Here's a quote from an L.A. Times Nov. 3 story (registration required):
"You have these very wealthy individuals creating pots of public money that they then play a huge role in doling out," said Ned Wiggelsworth, a policy advocate for Common Cause, an organization that lobbies for campaign finance reform. "I'm skeptical their motives are pure when they stand to profit ... financially."
VC mistrust didn't play much of a role in Prop 87's demise, maybe because no one wants to listen to a guy named Wiggelsworth. But it's the second time in recent years that a major ballot initiative came with potential VC conflicts of interest (I'm thinking of Prop 71, the 2004 stem-cell research bill). You have to wonder if it will be much longer before VCs get used as the boogeymen in someone's "No On Whatever" campaign.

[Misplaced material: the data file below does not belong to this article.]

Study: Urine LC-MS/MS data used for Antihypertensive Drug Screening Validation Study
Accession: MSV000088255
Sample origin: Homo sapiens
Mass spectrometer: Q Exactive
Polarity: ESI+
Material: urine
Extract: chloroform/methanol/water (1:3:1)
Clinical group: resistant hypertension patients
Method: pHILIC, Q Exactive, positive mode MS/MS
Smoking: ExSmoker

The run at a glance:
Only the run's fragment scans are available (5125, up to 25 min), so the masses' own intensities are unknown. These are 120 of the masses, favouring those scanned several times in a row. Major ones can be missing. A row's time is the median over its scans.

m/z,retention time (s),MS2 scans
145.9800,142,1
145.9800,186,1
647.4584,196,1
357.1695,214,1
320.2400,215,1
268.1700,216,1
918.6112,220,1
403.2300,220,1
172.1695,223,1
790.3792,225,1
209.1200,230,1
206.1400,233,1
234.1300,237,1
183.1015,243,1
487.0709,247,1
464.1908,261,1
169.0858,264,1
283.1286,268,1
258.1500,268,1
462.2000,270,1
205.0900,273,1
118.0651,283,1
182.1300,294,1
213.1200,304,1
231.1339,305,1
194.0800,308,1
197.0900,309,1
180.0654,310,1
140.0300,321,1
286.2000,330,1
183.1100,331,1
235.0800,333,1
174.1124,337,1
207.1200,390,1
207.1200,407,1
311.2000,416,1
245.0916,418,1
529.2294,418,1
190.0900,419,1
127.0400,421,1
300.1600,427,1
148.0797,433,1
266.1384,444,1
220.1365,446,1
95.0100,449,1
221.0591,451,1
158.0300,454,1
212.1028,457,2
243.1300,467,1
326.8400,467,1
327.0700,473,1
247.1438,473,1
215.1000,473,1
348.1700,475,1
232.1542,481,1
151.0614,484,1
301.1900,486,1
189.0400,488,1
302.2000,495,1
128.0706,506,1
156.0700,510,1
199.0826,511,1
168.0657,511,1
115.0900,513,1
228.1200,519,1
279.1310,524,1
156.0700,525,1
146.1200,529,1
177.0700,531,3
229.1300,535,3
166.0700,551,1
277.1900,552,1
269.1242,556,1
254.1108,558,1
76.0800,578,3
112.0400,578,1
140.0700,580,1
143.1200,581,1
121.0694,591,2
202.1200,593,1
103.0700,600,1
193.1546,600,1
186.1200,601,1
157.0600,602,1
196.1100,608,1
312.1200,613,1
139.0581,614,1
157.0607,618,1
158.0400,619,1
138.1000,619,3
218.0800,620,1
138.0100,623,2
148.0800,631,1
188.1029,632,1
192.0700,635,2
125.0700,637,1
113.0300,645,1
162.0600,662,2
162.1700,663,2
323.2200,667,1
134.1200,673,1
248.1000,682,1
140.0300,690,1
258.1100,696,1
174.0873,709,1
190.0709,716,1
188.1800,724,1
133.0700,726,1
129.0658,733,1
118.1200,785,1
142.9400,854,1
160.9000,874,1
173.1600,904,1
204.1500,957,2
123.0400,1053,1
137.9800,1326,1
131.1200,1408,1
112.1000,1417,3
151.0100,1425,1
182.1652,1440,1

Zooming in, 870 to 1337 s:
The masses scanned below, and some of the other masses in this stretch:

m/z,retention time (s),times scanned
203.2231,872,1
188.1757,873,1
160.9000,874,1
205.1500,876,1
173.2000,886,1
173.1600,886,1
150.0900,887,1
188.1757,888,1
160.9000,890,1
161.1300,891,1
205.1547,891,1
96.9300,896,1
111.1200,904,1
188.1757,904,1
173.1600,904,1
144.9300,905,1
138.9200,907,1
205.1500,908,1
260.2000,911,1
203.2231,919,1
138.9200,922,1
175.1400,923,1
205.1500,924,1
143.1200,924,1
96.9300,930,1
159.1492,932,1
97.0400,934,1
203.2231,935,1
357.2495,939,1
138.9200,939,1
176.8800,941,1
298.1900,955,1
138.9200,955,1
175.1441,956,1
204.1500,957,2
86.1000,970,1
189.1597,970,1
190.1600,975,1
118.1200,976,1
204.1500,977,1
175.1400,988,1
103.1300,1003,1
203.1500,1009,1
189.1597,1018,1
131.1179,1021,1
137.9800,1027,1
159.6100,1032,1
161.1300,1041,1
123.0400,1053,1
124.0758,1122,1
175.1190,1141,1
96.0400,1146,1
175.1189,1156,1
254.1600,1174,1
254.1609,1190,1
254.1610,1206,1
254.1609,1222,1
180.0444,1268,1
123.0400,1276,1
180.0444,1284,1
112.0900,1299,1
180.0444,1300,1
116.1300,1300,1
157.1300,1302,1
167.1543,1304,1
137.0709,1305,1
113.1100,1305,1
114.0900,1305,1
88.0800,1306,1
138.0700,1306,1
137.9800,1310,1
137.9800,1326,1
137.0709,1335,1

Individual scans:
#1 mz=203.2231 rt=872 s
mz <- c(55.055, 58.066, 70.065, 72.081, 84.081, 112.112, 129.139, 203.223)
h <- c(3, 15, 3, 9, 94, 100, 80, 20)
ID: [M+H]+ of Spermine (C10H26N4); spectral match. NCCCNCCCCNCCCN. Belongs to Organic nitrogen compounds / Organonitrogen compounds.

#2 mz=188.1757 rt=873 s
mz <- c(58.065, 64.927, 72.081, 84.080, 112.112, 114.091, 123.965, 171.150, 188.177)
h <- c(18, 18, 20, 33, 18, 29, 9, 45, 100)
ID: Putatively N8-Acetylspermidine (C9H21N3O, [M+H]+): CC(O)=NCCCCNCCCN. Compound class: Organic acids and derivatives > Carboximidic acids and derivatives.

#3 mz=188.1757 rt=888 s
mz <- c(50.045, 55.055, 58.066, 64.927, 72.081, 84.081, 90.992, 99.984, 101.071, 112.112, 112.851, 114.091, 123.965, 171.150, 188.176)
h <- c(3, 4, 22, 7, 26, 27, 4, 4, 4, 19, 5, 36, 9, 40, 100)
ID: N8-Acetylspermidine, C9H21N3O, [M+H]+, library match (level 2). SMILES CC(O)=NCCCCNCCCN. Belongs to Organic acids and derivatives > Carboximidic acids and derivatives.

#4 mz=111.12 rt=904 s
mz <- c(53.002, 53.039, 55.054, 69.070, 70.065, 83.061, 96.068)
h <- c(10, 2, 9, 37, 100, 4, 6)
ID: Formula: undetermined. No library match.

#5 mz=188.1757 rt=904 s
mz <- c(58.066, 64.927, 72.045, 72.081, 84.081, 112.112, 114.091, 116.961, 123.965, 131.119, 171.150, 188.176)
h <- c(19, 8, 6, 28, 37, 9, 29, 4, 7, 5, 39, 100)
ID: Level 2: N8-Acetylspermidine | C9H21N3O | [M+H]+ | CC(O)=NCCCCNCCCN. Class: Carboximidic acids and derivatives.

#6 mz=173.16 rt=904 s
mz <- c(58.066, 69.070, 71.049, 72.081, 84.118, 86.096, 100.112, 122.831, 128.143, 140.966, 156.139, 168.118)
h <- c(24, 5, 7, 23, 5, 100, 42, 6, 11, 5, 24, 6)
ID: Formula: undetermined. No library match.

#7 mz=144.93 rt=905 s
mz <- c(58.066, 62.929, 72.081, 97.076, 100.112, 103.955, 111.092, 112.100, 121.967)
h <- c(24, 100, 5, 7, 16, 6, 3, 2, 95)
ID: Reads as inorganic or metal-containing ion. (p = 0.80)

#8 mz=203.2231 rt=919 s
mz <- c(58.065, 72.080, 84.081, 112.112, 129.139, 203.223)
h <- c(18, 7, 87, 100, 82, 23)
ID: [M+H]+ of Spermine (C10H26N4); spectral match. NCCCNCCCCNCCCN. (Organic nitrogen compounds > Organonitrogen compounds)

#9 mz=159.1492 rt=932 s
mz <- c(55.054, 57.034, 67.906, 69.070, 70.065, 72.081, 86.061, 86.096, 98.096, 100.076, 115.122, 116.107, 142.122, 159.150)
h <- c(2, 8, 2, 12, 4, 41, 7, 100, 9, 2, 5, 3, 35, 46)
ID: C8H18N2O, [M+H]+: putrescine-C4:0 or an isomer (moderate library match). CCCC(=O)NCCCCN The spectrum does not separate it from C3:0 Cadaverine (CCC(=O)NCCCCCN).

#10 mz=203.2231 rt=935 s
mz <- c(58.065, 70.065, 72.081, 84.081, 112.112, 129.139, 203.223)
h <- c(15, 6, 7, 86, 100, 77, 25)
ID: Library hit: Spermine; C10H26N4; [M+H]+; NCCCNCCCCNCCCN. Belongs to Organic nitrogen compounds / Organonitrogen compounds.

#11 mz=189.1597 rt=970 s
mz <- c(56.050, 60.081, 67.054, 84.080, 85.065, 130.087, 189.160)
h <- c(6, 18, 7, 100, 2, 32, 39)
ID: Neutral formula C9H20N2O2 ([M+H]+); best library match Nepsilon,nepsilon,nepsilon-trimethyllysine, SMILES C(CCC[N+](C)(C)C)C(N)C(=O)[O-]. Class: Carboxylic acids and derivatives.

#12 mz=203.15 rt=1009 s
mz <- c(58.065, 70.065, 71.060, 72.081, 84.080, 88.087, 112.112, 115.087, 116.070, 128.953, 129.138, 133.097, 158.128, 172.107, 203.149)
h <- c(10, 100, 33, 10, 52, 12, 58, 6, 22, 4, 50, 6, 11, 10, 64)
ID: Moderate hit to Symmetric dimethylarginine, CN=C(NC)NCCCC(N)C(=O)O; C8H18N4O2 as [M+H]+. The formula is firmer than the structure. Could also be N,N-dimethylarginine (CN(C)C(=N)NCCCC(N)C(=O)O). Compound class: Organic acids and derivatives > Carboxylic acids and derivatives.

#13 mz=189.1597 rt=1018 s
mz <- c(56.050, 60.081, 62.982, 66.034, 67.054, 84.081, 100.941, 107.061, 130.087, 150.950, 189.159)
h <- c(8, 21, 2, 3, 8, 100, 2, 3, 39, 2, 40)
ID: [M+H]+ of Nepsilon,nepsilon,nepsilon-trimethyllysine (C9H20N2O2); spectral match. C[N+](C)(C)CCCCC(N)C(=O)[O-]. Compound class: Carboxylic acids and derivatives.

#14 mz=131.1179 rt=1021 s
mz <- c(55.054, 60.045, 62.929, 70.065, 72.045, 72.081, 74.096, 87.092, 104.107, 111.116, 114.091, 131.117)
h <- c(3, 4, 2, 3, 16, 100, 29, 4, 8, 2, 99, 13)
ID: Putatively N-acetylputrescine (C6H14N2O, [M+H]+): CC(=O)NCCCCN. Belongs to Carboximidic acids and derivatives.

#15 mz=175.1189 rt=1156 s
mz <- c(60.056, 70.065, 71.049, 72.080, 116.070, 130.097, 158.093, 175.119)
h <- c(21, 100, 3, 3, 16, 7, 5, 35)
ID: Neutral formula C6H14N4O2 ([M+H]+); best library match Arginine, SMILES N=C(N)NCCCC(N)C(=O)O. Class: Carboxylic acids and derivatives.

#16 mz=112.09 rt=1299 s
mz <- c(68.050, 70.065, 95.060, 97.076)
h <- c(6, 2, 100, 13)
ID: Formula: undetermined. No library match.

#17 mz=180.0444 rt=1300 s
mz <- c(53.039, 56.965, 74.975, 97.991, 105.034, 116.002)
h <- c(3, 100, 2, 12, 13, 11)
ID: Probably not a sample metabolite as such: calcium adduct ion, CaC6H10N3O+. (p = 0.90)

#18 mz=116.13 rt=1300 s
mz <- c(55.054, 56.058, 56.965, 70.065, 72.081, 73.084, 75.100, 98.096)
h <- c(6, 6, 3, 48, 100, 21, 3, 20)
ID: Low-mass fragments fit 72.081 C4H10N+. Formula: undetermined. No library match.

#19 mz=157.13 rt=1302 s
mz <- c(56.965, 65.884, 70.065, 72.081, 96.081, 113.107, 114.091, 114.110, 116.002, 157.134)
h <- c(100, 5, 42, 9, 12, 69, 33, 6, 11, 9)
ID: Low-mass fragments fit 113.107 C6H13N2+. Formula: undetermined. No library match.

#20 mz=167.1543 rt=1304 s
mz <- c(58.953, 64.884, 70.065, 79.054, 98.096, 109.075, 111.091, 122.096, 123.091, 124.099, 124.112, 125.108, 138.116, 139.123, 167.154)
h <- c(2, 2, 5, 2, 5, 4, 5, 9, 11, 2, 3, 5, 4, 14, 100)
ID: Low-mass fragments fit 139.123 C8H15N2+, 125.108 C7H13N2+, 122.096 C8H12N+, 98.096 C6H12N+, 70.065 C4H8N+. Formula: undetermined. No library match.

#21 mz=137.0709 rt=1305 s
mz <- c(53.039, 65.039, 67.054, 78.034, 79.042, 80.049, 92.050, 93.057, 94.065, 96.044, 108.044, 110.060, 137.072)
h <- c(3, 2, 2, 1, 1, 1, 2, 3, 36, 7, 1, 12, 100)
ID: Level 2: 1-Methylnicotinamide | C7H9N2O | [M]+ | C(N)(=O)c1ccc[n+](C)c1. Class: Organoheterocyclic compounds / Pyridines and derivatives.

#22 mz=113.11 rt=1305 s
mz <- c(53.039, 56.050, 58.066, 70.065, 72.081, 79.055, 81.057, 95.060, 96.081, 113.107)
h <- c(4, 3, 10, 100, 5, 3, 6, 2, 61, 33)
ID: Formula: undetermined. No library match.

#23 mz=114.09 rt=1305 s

Chalk it up as another lesson in the gradual, decades-long process of getting Silicon Valley accepted in the political process. Given the vitriol in some circles against alternative fuels, it wasn't hard to turn tech into the bad guy this time.
— Craig Matsumoto, Senior Editor, Light Reading